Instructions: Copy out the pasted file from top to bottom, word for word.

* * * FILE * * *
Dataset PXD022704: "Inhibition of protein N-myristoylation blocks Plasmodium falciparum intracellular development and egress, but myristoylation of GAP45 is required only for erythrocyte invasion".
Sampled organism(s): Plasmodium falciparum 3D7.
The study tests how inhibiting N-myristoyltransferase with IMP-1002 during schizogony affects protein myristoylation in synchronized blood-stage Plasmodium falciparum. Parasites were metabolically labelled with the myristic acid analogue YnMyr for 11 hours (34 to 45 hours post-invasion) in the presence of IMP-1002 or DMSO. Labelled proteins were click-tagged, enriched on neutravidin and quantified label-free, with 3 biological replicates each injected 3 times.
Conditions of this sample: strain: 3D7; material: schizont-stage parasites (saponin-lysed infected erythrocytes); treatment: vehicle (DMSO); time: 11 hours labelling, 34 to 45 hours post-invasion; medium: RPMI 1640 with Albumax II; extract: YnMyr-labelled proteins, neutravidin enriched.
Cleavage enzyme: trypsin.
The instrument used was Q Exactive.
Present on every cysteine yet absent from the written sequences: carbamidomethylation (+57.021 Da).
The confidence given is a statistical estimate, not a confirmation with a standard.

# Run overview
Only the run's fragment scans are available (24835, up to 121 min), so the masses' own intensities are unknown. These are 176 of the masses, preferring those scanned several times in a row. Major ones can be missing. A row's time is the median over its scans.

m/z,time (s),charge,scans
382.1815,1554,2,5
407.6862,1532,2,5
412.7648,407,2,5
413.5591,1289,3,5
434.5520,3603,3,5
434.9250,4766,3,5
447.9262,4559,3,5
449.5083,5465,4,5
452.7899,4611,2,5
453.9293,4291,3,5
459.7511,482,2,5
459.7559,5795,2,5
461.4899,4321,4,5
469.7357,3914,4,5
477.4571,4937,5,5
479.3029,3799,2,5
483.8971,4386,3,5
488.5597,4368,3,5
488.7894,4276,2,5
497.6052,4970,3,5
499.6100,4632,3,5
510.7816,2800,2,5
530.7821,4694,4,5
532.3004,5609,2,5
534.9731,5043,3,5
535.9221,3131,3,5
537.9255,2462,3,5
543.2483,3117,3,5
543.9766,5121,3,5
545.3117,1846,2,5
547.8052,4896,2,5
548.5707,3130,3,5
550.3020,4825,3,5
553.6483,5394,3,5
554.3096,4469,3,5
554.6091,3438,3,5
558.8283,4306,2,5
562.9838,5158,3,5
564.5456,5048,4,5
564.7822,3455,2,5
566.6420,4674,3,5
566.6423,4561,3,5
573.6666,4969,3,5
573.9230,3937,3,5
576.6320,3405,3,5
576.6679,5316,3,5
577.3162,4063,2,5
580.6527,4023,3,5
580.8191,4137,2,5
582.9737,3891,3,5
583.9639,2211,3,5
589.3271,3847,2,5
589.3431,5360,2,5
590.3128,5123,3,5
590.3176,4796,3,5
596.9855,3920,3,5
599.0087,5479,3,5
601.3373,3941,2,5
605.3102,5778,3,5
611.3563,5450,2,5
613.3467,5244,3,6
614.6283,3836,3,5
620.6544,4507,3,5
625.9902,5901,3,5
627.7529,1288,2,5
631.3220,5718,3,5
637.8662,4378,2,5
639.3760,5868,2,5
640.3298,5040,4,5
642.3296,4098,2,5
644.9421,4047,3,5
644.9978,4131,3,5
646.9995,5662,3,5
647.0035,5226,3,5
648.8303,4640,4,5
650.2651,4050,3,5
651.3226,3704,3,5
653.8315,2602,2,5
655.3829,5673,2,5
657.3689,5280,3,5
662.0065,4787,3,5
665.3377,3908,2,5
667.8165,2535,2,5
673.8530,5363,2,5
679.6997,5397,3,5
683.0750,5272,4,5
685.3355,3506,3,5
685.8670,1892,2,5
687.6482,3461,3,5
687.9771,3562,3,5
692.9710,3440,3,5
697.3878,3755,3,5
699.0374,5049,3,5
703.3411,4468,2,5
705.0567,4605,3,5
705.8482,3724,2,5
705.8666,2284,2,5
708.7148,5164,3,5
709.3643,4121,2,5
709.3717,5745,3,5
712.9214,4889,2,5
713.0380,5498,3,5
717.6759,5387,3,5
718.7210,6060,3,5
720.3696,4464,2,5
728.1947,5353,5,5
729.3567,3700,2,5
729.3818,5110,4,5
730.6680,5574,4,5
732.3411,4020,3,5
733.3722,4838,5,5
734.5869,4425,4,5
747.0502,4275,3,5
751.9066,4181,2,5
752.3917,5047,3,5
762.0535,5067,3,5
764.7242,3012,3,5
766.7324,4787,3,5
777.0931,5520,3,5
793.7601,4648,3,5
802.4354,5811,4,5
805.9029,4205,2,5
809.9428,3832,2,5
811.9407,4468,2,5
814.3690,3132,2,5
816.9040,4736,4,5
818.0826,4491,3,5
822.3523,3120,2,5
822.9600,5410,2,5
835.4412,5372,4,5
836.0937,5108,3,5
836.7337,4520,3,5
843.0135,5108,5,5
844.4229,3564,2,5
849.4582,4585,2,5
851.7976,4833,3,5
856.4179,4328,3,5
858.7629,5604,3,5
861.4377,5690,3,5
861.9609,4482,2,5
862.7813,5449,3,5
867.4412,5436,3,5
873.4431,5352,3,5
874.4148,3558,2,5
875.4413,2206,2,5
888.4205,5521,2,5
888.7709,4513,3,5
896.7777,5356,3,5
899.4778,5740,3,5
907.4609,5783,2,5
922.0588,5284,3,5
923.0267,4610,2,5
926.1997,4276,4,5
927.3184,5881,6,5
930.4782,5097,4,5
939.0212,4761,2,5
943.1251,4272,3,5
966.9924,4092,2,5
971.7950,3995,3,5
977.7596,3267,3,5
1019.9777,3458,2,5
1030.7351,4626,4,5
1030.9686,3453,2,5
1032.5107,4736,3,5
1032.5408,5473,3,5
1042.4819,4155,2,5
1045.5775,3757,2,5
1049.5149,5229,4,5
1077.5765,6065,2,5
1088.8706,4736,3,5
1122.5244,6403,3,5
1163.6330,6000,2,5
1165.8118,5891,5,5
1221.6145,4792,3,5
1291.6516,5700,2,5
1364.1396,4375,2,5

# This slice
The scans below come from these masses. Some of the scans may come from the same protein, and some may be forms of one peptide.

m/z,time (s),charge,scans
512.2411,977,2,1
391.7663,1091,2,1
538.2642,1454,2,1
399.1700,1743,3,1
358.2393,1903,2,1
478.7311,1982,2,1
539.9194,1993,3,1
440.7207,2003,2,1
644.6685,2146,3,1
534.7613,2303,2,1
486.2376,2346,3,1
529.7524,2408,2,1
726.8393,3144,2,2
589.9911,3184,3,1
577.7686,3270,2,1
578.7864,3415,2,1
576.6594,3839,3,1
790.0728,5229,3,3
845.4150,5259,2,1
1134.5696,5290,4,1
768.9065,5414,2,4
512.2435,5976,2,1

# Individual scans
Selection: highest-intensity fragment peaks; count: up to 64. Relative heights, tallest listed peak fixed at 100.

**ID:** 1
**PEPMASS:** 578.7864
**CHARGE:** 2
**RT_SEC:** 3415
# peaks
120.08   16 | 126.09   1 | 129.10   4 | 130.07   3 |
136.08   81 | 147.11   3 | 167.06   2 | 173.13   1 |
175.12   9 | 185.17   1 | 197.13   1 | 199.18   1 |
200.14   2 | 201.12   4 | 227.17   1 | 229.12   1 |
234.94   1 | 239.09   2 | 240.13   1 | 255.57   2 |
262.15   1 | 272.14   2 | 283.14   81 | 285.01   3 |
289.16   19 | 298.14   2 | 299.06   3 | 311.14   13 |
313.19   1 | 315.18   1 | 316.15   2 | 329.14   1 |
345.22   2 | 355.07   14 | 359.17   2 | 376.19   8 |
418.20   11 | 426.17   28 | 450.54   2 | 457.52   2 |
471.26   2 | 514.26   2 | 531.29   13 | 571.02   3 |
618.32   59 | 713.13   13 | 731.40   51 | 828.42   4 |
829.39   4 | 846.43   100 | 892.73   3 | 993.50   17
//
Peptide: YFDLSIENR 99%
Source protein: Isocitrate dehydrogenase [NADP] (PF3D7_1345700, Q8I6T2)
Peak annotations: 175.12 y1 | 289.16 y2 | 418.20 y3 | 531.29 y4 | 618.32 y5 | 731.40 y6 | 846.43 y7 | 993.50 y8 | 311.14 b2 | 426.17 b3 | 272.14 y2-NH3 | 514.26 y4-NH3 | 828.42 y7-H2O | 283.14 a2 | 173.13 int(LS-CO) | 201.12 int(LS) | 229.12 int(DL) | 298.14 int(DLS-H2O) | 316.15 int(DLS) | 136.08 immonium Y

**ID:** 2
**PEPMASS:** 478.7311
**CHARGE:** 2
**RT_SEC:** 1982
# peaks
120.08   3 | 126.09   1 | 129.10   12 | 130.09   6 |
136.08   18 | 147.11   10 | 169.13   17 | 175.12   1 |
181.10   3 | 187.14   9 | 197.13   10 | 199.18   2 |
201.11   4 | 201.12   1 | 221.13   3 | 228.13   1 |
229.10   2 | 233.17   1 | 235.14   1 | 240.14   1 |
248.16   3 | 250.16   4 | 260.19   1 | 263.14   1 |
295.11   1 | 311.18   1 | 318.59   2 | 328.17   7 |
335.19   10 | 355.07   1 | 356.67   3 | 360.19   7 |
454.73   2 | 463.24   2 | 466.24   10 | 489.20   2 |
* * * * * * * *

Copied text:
Dataset PXD022704: "Inhibition of protein N-myristoylation blocks Plasmodium falciparum intracellular development and egress, but myristoylation of GAP45 is required only for erythrocyte invasion".
Sampled organism(s): Plasmodium falciparum 3D7.
The study tests how inhibiting N-myristoyltransferase with IMP-1002 during schizogony affects protein myristoylation in synchronized blood-stage Plasmodium falciparum. Parasites were metabolically labelled with the myristic acid analogue YnMyr for 11 hours (34 to 45 hours post-invasion) in the presence of IMP-1002 or DMSO. Labelled proteins were click-tagged, enriched on neutravidin and quantified label-free, with 3 biological replicates each injected 3 times.
Conditions of this sample: strain: 3D7; material: schizont-stage parasites (saponin-lysed infected erythrocytes); treatment: vehicle (DMSO); time: 11 hours labelling, 34 to 45 hours post-invasion; medium: RPMI 1640 with Albumax II; extract: YnMyr-labelled proteins, neutravidin enriched.
Cleavage enzyme: trypsin.
The instrument used was Q Exactive.
Present on every cysteine yet absent from the written sequences: carbamidomethylation (+57.021 Da).
The confidence given is a statistical estimate, not a confirmation with a standard.

# Run overview
Only the run's fragment scans are available (24835, up to 121 min), so the masses' own intensities are unknown. These are 176 of the masses, preferring those scanned several times in a row. Major ones can be missing. A row's time is the median over its scans.

m/z,time (s),charge,scans
382.1815,1554,2,5
407.6862,1532,2,5
412.7648,407,2,5
413.5591,1289,3,5
434.5520,3603,3,5
434.9250,4766,3,5
447.9262,4559,3,5
449.5083,5465,4,5
452.7899,4611,2,5
453.9293,4291,3,5
459.7511,482,2,5
459.7559,5795,2,5
461.4899,4321,4,5
469.7357,3914,4,5
477.4571,4937,5,5
479.3029,3799,2,5
483.8971,4386,3,5
488.5597,4368,3,5
488.7894,4276,2,5
497.6052,4970,3,5
499.6100,4632,3,5
510.7816,2800,2,5
530.7821,4694,4,5
532.3004,5609,2,5
534.9731,5043,3,5
535.9221,3131,3,5
537.9255,2462,3,5
543.2483,3117,3,5
543.9766,5121,3,5
545.3117,1846,2,5
547.8052,4896,2,5
548.5707,3130,3,5
550.3020,4825,3,5
553.6483,5394,3,5
554.3096,4469,3,5
554.6091,3438,3,5
558.8283,4306,2,5
562.9838,5158,3,5
564.5456,5048,4,5
564.7822,3455,2,5
566.6420,4674,3,5
566.6423,4561,3,5
573.6666,4969,3,5
573.9230,3937,3,5
576.6320,3405,3,5
576.6679,5316,3,5
577.3162,4063,2,5
580.6527,4023,3,5
580.8191,4137,2,5
582.9737,3891,3,5
583.9639,2211,3,5
589.3271,3847,2,5
589.3431,5360,2,5
590.3128,5123,3,5
590.3176,4796,3,5
596.9855,3920,3,5
599.0087,5479,3,5
601.3373,3941,2,5
605.3102,5778,3,5
611.3563,5450,2,5
613.3467,5244,3,6
614.6283,3836,3,5
620.6544,4507,3,5
625.9902,5901,3,5
627.7529,1288,2,5
631.3220,5718,3,5
637.8662,4378,2,5
639.3760,5868,2,5
640.3298,5040,4,5
642.3296,4098,2,5
644.9421,4047,3,5
644.9978,4131,3,5
646.9995,5662,3,5
647.0035,5226,3,5
648.8303,4640,4,5
650.2651,4050,3,5
651.3226,3704,3,5
653.8315,2602,2,5
655.3829,5673,2,5
657.3689,5280,3,5
662.0065,4787,3,5
665.3377,3908,2,5
667.8165,2535,2,5
673.8530,5363,2,5
679.6997,5397,3,5
683.0750,5272,4,5
685.3355,3506,3,5
685.8670,1892,2,5
687.6482,3461,3,5
687.9771,3562,3,5
692.9710,3440,3,5
697.3878,3755,3,5
699.0374,5049,3,5
703.3411,4468,2,5
705.0567,4605,3,5
705.8482,3724,2,5
705.8666,2284,2,5
708.7148,5164,3,5
709.3643,4121,2,5
709.3717,5745,3,5
712.9214,4889,2,5
713.0380,5498,3,5
717.6759,5387,3,5
718.7210,6060,3,5
720.3696,4464,2,5
728.1947,5353,5,5
729.3567,3700,2,5
729.3818,5110,4,5
730.6680,5574,4,5
732.3411,4020,3,5
733.3722,4838,5,5
734.5869,4425,4,5
747.0502,4275,3,5
751.9066,4181,2,5
752.3917,5047,3,5
762.0535,5067,3,5
764.7242,3012,3,5
766.7324,4787,3,5
777.0931,5520,3,5
793.7601,4648,3,5
802.4354,5811,4,5
805.9029,4205,2,5
809.9428,3832,2,5
811.9407,4468,2,5
814.3690,3132,2,5
816.9040,4736,4,5
818.0826,4491,3,5
822.3523,3120,2,5
822.9600,5410,2,5
835.4412,5372,4,5
836.0937,5108,3,5
836.7337,4520,3,5
843.0135,5108,5,5
844.4229,3564,2,5
849.4582,4585,2,5
851.7976,4833,3,5
856.4179,4328,3,5
858.7629,5604,3,5
861.4377,5690,3,5
861.9609,4482,2,5
862.7813,5449,3,5
867.4412,5436,3,5
873.4431,5352,3,5
874.4148,3558,2,5
875.4413,2206,2,5
888.4205,5521,2,5
888.7709,4513,3,5
896.7777,5356,3,5
899.4778,5740,3,5
907.4609,5783,2,5
922.0588,5284,3,5
923.0267,4610,2,5
926.1997,4276,4,5
927.3184,5881,6,5
930.4782,5097,4,5
939.0212,4761,2,5
943.1251,4272,3,5
966.9924,4092,2,5
971.7950,3995,3,5
977.7596,3267,3,5
1019.9777,3458,2,5
1030.7351,4626,4,5
1030.9686,3453,2,5
1032.5107,4736,3,5
1032.5408,5473,3,5
1042.4819,4155,2,5
1045.5775,3757,2,5
1049.5149,5229,4,5
1077.5765,6065,2,5
1088.8706,4736,3,5
1122.5244,6403,3,5
1163.6330,6000,2,5
1165.8118,5891,5,5
1221.6145,4792,3,5
1291.6516,5700,2,5
1364.1396,4375,2,5

# This slice
The scans below come from these masses. Some of the scans may come from the same protein, and some may be forms of one peptide.

m/z,time (s),charge,scans
512.2411,977,2,1
391.7663,1091,2,1
538.2642,1454,2,1
399.1700,1743,3,1
358.2393,1903,2,1
478.7311,1982,2,1
539.9194,1993,3,1
440.7207,2003,2,1
644.6685,2146,3,1
534.7613,2303,2,1
486.2376,2346,3,1
529.7524,2408,2,1
726.8393,3144,2,2
589.9911,3184,3,1
577.7686,3270,2,1
578.7864,3415,2,1
576.6594,3839,3,1
790.0728,5229,3,3
845.4150,5259,2,1
1134.5696,5290,4,1
768.9065,5414,2,4
512.2435,5976,2,1

# Individual scans
Selection: highest-intensity fragment peaks; count: up to 64. Relative heights, tallest listed peak fixed at 100.

**ID:** 1
**PEPMASS:** 578.7864
**CHARGE:** 2
**RT_SEC:** 3415
# peaks
120.08   16 | 126.09   1 | 129.10   4 | 130.07   3 |
136.08   81 | 147.11   3 | 167.06   2 | 173.13   1 |
175.12   9 | 185.17   1 | 197.13   1 | 199.18   1 |
200.14   2 | 201.12   4 | 227.17   1 | 229.12   1 |
234.94   1 | 239.09   2 | 240.13   1 | 255.57   2 |
262.15   1 | 272.14   2 | 283.14   81 | 285.01   3 |
289.16   19 | 298.14   2 | 299.06   3 | 311.14   13 |
313.19   1 | 315.18   1 | 316.15   2 | 329.14   1 |
345.22   2 | 355.07   14 | 359.17   2 | 376.19   8 |
418.20   11 | 426.17   28 | 450.54   2 | 457.52   2 |
471.26   2 | 514.26   2 | 531.29   13 | 571.02   3 |
618.32   59 | 713.13   13 | 731.40   51 | 828.42   4 |
829.39   4 | 846.43   100 | 892.73   3 | 993.50   17
//
Peptide: YFDLSIENR 99%
Source protein: Isocitrate dehydrogenase [NADP] (PF3D7_1345700, Q8I6T2)
Peak annotations: 175.12 y1 | 289.16 y2 | 418.20 y3 | 531.29 y4 | 618.32 y5 | 731.40 y6 | 846.43 y7 | 993.50 y8 | 311.14 b2 | 426.17 b3 | 272.14 y2-NH3 | 514.26 y4-NH3 | 828.42 y7-H2O | 283.14 a2 | 173.13 int(LS-CO) | 201.12 int(LS) | 229.12 int(DL) | 298.14 int(DLS-H2O) | 316.15 int(DLS) | 136.08 immonium Y

**ID:** 2
**PEPMASS:** 478.7311
**CHARGE:** 2
**RT_SEC:** 1982
# peaks
120.08   3 | 126.09   1 | 129.10   12 | 130.09   6 |
136.08   18 | 147.11   10 | 169.13   17 | 175.12   1 |
181.10   3 | 187.14   9 | 197.13   10 | 199.18   2 |
201.11   4 | 201.12   1 | 221.13   3 | 228.13   1 |
229.10   2 | 233.17   1 | 235.14   1 | 240.14   1 |
248.16   3 | 250.16   4 | 260.19   1 | 263.14   1 |
295.11   1 | 311.18   1 | 318.59   2 | 328.17   7 |
335.19   10 | 355.07   1 | 356.67   3 | 360.19   7 |
454.73   2 | 463.24   2 | 466.24   10 | 489.20   2 |